This story will continue to develop and expand as the hours pass. This is a truly explosive time to be involved in politics and it is taking all of our energy and resources to continue the good fight. However, no one should be in any doubt that we will all continue pushing for justice for the many, not the few while ensuring everyone is protected in a fair and equal society.

The fight goes on…

We need a General Election

Following the departure date set by Theresa May on Friday, Labour Leader Jeremy Corbyn was quick out of the blocks in rightly calling for a General Election.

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Dear Nathan, 

The Prime Minister is right to have resigned. She has now accepted what the country has known for months: she cannot govern, and nor can her divided and disintegrating party. 
The burning injustices she promised to tackle three years ago are even starker today.

The Conservative Party has utterly failed the country over Brexit and is unable to improve people’s lives or deal with their most pressing needs.

Parliament is deadlocked and the Conservatives offer no solutions to the other major challenges facing our country.

The last thing the country needs is weeks of more Conservative infighting followed by yet another unelected Prime Minister.

Whoever becomes the new Conservative Leader must let the people decide our country’s future, through an immediate general election.

Signed, Jeremy Corbyn, Leader of the Labour Party

Jeremy Corbyn
Leader of the Labour Party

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EU Election Tweets #VoteLabour

Her are some of my favourite Tweets which show why we must #VoteLabour in the EU elections tomorrow.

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WLG Steering Committee Statement on Chris Williamson MP

You will no doubt have seen that Chris Williamson, the Labour MP for Derby North, has been suspended by the Labour party and had the whip withdrawn pending an investigation into his conduct following complaints, including from other Labour MPs. This relates to comments that he made at a Sheffield Momentum meeting about Labour’s approach to anti-Semitism and his booking of a room at the House of Commons for Jewish Voice for Labour (JVL), to enable them to show a film about the suspended Labour activist, Jackie Walker.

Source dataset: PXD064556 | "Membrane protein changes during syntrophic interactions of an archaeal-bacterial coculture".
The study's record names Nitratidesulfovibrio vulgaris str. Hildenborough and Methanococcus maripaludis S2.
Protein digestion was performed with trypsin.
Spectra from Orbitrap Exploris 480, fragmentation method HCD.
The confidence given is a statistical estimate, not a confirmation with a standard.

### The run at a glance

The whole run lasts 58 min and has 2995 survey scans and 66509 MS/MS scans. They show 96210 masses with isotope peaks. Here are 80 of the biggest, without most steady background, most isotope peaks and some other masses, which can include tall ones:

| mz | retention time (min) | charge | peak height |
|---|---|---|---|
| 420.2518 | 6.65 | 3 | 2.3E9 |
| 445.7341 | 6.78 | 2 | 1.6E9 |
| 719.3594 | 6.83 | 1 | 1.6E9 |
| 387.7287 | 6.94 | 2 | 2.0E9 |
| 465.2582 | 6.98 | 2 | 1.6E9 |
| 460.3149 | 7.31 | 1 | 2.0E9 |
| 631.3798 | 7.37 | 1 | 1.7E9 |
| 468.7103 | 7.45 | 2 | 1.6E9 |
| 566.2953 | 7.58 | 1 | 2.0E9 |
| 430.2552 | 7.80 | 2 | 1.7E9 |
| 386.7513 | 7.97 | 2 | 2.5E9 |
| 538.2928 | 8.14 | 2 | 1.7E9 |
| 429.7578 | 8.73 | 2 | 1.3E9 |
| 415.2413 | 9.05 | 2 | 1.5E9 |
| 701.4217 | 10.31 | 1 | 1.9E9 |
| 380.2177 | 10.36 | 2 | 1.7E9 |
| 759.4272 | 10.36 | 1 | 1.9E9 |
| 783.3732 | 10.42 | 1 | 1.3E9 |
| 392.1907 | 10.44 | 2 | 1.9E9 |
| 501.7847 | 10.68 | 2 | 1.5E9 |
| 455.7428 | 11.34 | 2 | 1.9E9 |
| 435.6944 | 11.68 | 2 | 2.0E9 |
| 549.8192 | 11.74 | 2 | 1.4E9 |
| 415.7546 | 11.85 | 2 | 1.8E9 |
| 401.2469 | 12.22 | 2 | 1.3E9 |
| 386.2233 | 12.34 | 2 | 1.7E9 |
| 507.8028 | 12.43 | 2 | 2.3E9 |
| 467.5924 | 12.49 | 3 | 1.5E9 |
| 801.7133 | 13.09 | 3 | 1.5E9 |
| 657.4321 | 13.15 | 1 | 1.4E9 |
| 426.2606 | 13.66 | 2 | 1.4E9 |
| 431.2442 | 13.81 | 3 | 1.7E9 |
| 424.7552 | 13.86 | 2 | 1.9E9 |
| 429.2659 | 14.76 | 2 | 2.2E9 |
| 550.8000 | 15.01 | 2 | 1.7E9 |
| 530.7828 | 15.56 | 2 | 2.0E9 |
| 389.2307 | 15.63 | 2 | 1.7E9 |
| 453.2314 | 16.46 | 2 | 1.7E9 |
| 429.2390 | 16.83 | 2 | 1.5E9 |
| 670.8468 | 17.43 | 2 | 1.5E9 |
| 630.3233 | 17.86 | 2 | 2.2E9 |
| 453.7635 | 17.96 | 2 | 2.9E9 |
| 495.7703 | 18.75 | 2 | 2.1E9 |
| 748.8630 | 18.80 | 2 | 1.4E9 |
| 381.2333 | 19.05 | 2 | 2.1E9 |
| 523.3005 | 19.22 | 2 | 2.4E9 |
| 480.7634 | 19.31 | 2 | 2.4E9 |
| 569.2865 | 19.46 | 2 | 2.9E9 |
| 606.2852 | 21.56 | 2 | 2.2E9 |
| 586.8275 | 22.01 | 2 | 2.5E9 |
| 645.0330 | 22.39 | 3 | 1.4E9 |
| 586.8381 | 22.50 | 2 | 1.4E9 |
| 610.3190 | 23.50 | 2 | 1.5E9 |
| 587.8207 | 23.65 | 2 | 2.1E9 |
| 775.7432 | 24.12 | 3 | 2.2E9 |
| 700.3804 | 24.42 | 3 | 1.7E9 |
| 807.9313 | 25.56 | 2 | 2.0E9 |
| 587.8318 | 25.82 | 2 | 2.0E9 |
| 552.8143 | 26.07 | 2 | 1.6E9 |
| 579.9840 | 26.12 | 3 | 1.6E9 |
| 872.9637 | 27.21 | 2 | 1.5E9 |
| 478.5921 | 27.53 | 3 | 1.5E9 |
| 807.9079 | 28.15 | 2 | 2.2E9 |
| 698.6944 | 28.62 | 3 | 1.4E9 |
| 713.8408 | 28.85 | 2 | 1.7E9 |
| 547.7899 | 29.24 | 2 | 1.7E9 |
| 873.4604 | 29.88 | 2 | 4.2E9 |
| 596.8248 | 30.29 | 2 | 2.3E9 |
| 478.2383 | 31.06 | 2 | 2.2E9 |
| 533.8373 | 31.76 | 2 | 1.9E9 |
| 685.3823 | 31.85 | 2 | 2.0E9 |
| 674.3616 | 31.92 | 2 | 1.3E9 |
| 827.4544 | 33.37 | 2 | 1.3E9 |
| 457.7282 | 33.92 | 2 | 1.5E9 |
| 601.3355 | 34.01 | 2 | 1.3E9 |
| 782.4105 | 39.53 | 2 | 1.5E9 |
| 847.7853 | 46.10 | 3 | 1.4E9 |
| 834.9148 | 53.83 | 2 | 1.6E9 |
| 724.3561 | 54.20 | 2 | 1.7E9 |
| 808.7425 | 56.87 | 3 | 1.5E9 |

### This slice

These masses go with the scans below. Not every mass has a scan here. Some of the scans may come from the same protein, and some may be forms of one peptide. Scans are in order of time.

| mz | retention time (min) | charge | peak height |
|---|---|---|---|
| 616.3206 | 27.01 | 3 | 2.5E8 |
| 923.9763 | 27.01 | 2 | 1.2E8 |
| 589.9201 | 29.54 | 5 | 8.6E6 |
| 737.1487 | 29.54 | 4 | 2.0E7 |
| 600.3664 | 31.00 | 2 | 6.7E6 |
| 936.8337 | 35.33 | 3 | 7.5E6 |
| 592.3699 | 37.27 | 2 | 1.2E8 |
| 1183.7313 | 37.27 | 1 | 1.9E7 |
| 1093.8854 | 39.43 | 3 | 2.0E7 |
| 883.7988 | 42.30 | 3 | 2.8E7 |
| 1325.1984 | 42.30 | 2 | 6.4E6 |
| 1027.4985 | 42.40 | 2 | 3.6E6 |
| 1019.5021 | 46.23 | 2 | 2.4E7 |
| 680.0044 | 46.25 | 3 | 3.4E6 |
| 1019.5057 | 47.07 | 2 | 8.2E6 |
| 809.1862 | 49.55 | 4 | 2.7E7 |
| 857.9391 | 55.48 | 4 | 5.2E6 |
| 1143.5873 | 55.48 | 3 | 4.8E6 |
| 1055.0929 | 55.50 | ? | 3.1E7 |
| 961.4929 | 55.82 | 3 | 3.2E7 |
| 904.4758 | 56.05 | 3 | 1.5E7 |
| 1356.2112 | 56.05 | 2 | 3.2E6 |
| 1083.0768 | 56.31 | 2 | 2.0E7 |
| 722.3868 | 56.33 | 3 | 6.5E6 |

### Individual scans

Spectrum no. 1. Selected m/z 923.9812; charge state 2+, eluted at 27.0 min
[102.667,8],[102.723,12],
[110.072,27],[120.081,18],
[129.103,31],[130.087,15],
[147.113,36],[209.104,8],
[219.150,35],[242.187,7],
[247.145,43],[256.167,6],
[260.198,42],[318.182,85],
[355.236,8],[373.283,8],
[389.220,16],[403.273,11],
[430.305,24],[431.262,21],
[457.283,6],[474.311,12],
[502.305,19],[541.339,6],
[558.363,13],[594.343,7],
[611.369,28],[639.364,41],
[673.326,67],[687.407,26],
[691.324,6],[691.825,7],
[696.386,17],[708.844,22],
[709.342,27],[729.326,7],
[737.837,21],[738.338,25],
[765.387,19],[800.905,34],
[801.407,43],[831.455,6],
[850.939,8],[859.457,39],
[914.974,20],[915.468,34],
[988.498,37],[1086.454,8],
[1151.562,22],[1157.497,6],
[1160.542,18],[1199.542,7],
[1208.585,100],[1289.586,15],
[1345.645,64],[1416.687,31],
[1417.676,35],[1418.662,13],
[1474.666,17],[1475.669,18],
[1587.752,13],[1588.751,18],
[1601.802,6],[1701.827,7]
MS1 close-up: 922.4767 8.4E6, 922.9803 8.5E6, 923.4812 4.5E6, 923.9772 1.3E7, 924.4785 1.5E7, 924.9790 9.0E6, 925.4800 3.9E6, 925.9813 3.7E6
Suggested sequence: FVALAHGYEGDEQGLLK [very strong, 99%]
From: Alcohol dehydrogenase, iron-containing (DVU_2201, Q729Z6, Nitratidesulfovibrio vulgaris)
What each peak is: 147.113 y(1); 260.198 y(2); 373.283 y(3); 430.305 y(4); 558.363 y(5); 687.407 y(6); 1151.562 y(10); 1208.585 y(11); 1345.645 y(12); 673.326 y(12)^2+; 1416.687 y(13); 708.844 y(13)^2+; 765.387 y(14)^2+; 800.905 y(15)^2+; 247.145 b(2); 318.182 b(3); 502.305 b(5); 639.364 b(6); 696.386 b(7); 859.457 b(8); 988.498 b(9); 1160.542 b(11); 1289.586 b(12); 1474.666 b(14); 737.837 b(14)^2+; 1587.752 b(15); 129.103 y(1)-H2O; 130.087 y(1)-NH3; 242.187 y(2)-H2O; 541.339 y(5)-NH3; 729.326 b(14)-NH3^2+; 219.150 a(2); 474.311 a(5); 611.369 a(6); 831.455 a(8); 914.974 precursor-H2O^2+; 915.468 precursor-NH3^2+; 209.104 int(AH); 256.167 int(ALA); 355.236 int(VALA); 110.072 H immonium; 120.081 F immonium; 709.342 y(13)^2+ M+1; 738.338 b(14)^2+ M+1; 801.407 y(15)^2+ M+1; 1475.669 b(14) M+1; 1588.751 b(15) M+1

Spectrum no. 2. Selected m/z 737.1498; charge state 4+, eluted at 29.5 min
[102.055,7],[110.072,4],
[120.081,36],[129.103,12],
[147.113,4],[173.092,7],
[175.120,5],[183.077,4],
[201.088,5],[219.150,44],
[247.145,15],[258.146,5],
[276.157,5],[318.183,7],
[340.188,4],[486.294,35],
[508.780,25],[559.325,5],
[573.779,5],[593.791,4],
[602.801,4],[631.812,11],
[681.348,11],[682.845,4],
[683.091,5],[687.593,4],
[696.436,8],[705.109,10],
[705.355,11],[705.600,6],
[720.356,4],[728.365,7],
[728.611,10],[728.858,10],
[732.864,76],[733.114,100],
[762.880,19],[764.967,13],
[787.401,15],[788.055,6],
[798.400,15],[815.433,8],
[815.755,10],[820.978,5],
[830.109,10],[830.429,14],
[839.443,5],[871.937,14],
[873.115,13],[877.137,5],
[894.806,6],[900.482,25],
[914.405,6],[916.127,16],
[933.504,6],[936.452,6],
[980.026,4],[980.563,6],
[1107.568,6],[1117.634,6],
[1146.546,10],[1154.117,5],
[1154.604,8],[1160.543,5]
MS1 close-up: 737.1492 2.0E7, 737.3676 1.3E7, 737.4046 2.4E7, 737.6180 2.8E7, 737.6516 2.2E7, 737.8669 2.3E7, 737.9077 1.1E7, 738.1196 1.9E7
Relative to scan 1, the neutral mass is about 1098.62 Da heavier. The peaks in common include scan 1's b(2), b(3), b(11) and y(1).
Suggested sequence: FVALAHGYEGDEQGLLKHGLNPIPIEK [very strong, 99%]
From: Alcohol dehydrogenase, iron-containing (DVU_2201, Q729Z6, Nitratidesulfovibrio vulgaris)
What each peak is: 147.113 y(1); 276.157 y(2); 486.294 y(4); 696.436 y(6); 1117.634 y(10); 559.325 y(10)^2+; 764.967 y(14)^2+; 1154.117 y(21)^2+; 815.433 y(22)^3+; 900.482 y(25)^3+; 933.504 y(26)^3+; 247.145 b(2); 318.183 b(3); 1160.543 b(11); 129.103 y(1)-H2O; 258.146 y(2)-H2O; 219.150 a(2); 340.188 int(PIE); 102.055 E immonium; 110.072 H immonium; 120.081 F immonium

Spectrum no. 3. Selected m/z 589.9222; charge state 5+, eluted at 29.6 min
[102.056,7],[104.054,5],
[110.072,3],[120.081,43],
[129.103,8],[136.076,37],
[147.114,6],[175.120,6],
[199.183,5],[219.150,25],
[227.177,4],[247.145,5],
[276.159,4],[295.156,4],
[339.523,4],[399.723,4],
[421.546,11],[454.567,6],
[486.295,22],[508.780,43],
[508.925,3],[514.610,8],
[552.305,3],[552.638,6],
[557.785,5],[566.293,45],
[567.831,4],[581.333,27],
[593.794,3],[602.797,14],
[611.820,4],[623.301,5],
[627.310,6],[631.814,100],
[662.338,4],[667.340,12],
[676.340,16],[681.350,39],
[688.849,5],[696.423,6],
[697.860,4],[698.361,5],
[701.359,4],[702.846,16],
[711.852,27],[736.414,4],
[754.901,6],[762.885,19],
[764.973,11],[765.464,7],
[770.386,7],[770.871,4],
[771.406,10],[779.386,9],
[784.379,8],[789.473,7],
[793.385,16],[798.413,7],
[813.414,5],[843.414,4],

The initial announcement of an investigation into these matters was only later followed by the suspension and withdrawal of the whip, seemingly in response to demands from a number of prominent party figures, including the Deputy Leader, Tom Watson, and a letter from the Tribune Group of 38 Labour MPs, which includes the Welsh MPs, Chris Elmore, David Hanson, Stephen Kinnock, Anna McMorrin, Owen Smith and Jo Stevens.

There has been much discussion of this issue, within and beyond the Labour party, and the WLG Steering Committee felt it important to put our own position on the record, via the following statement:

The Welsh Labour Grassroots (WLG) Steering Committee is concerned by the suspension of Chris Williamson and by much of the public discussion of his case. We accept that the party needed to investigate the issues that gave rise to the complaint against him but we believe that the suspension and withdrawal of the whip was unfair and unnecessary and that much of the commentary by Labour politicians and media commentators misinterprets Chris Williamson’s comments and misrepresents his attitude towards anti-Semitism.